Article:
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What is a Transmission Electron Microscope (TEM)?

A transmission electron microscope (TEM) generates a beam of electrons which is transmitted through an ultra-thin (~50 nm) sample. Some regions of the sample will let the electrons go through, while others will not. The electrons passing through the specimen are focused into an image that forms onto a fluorescent screen where it can be viewed and recorded with a CCD camera or photographic film. The image consists of shades of grey, with darker features corresponding to regions of the sample that have absorbed the electrons from the beam.

Spatial resolution is how close two features can be within an image and be recorded as distinct. The best spatial resolution (~0.5 nm) of TEM far surpasses that of light microscopes (200 nm); and therefore the TEM reveals features of samples that light microscopes cannot reveal.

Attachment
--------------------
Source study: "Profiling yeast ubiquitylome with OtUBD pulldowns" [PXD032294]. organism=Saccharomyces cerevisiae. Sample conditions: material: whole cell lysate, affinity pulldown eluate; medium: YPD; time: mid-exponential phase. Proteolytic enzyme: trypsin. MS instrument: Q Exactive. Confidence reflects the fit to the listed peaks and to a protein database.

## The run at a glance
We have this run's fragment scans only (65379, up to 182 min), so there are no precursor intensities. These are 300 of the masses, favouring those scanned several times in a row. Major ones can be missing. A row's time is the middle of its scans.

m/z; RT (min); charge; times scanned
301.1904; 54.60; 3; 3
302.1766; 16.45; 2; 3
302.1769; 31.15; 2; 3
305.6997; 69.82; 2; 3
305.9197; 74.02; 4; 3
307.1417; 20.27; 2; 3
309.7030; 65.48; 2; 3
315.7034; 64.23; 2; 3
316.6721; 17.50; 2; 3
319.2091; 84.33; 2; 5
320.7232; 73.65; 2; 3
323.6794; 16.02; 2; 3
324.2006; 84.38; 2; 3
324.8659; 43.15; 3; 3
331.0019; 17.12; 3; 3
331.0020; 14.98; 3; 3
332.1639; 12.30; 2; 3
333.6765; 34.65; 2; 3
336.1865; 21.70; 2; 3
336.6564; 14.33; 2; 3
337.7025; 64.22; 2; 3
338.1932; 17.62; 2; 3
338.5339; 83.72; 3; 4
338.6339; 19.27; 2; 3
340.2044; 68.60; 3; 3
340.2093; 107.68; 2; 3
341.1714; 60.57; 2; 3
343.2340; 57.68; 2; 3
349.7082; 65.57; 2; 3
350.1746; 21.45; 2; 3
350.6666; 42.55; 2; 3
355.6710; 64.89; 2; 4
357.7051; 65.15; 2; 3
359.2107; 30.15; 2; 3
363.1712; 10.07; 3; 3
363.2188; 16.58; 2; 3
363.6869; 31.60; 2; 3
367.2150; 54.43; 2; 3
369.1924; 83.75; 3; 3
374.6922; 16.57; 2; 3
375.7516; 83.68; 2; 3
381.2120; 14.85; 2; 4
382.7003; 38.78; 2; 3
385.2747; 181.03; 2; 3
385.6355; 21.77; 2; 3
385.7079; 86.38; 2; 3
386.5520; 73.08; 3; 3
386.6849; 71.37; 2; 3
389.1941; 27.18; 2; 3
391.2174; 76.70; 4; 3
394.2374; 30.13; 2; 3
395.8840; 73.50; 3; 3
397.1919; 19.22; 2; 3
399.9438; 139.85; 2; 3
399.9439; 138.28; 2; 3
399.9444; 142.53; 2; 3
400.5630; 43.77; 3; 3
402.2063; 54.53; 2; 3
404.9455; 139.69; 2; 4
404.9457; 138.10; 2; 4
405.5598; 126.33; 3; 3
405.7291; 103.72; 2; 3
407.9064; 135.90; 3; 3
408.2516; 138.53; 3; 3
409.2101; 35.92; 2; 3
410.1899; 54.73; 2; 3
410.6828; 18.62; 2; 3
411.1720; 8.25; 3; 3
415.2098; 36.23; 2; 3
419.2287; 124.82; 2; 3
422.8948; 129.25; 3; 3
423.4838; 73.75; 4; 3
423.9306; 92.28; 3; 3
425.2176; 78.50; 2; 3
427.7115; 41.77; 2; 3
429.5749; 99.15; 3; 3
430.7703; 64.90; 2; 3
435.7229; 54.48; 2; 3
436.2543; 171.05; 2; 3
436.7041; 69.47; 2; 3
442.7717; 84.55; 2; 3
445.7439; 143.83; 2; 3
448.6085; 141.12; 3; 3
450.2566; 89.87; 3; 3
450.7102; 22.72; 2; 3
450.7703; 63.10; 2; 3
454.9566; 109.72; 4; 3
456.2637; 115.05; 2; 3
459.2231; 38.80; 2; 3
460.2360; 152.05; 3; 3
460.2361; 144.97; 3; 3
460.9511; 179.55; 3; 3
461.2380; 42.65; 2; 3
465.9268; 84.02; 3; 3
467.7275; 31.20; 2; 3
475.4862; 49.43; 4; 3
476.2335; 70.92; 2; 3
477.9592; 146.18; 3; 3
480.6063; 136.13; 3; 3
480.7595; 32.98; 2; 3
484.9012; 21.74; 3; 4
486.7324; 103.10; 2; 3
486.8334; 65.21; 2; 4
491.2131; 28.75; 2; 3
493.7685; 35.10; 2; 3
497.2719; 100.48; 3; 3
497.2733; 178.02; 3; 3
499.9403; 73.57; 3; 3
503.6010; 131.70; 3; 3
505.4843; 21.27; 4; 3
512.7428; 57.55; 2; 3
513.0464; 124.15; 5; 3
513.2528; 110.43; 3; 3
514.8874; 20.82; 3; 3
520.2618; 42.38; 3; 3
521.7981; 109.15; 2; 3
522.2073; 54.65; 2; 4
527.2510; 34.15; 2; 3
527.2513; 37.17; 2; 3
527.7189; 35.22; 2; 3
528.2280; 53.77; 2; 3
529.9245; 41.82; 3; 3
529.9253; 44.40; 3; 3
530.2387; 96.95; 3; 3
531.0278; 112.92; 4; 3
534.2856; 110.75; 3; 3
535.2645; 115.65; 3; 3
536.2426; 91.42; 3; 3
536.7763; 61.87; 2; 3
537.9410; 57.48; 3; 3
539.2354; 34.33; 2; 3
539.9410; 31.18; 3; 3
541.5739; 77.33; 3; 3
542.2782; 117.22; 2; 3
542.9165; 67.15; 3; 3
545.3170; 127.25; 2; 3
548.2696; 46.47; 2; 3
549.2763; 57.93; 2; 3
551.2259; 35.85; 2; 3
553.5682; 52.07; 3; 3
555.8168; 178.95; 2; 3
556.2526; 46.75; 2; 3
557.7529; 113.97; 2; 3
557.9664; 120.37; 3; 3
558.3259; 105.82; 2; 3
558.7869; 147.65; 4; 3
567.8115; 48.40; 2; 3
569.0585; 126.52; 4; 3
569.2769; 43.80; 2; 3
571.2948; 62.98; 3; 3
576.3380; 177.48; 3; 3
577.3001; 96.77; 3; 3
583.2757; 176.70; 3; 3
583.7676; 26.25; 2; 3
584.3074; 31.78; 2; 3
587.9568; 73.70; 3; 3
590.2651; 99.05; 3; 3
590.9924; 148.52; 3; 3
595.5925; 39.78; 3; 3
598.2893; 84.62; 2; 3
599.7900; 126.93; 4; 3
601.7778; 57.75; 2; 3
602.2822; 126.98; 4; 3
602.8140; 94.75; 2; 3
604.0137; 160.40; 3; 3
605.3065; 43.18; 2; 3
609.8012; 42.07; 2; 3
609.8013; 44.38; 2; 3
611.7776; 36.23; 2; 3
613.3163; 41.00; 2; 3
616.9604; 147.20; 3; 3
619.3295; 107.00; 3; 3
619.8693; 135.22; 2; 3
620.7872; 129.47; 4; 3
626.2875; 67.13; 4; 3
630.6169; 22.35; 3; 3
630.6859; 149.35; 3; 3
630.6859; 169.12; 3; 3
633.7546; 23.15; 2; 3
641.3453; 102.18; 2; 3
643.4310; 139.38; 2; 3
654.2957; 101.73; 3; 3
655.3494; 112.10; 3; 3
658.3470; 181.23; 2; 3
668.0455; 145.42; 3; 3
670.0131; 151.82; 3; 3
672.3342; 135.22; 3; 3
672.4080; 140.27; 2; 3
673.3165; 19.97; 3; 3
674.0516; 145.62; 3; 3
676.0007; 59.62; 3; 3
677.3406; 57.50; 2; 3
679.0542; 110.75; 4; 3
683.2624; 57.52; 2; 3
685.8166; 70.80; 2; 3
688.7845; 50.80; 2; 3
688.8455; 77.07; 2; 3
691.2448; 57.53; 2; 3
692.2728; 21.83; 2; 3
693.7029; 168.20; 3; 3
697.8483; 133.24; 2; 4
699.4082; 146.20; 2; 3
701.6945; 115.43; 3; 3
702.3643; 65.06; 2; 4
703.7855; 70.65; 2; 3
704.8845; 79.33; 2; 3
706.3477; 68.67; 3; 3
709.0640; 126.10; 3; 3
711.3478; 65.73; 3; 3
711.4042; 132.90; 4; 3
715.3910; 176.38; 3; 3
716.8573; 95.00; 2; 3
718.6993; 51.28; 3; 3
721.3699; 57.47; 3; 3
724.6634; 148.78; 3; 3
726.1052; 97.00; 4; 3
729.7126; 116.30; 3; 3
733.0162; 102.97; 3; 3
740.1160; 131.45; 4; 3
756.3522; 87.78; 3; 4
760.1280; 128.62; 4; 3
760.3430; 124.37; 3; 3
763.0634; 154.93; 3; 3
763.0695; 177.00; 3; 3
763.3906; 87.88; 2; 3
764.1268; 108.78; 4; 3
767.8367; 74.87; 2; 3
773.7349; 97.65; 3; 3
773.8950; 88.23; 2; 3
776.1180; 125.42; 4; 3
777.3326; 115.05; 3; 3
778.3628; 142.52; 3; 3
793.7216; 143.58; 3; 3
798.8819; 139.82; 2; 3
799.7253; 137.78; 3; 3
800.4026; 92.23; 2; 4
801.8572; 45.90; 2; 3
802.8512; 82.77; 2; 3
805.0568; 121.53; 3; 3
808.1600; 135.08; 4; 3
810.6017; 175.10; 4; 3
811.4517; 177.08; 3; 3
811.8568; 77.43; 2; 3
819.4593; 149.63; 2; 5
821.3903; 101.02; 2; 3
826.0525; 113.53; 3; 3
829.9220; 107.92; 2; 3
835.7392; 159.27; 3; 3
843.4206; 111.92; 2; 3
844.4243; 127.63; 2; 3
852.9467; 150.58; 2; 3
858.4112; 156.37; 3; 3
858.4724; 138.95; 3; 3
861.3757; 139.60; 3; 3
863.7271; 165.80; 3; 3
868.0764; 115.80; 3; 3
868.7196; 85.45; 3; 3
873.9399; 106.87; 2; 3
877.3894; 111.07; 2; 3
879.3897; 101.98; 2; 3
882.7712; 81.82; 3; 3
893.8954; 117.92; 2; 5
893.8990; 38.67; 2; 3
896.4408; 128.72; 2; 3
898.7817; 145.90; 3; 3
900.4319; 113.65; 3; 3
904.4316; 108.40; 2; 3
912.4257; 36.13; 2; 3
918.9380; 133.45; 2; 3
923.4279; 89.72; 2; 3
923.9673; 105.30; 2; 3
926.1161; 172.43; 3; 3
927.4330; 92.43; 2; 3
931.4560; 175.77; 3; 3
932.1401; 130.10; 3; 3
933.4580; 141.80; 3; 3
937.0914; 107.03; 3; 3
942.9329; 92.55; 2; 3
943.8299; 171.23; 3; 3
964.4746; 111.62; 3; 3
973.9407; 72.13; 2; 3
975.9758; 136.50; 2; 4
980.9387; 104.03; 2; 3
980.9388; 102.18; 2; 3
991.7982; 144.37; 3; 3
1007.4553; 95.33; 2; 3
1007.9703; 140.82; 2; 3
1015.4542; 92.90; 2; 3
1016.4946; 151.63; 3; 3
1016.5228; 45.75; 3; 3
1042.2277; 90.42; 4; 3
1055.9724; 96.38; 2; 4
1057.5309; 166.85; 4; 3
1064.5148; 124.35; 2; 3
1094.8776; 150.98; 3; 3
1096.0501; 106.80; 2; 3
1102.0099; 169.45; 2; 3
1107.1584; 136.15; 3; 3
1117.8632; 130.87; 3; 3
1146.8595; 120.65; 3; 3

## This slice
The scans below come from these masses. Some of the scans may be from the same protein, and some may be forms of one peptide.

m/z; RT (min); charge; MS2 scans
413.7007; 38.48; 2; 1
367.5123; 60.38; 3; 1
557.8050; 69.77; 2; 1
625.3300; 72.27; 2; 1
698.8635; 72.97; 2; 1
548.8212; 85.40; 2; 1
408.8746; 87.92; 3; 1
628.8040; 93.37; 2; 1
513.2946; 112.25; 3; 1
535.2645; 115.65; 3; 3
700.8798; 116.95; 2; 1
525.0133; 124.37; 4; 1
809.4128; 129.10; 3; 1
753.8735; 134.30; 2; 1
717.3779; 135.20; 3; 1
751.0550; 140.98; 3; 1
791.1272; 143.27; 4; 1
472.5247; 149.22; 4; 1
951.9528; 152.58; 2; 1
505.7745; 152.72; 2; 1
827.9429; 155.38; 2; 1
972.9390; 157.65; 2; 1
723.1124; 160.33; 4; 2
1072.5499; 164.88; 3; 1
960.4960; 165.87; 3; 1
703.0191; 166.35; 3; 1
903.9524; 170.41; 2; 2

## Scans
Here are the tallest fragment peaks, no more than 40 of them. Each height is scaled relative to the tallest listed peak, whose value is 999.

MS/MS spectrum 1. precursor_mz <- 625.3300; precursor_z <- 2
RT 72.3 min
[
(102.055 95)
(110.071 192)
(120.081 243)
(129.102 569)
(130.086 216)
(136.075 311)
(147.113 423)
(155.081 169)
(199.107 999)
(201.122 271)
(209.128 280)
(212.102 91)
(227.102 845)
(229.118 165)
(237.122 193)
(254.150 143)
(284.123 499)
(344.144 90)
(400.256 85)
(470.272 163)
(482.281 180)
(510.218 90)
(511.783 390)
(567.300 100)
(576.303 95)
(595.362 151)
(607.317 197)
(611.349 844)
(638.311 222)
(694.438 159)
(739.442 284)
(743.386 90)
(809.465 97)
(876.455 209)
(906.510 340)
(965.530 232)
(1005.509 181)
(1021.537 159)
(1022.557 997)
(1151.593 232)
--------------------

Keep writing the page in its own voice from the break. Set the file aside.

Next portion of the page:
TEM’s tungsten filament is the electron emission source and a high tension source that strips the electrons from the filament. The electrons then travels through the column under high vacuum. Attached to the column is a port to insert the sample into the electron beam. Attached to the specimen port are control knobs to move the sample in the beam path. Electromagnetic lenses focus the electron beam and electrostatic plates allow the operator to guide the beam as required. Photographic film or CCD devices are used to record the image from the electrons passing through the sample.

The TEM is used by biologist to investigate cellular features that are not visible by light microscopy, such as ribosomes and small vesicles. Materials scientists use the TEM to probe the fine architectures of materials such as nanoparticles.

Major Features of the Jeol JEM-1200 EX II

  • Tungsten filament and high tension operating between 40 and 120 kV

  • Magnification range: 50X-500,0000X

  • Maximum resolution under optimal condition: 0.35 nm

  • Images can be recorded with an AMT (Advanced Microscopy Techniques Corp.) CCD digital camera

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Last Updated: 9/26/14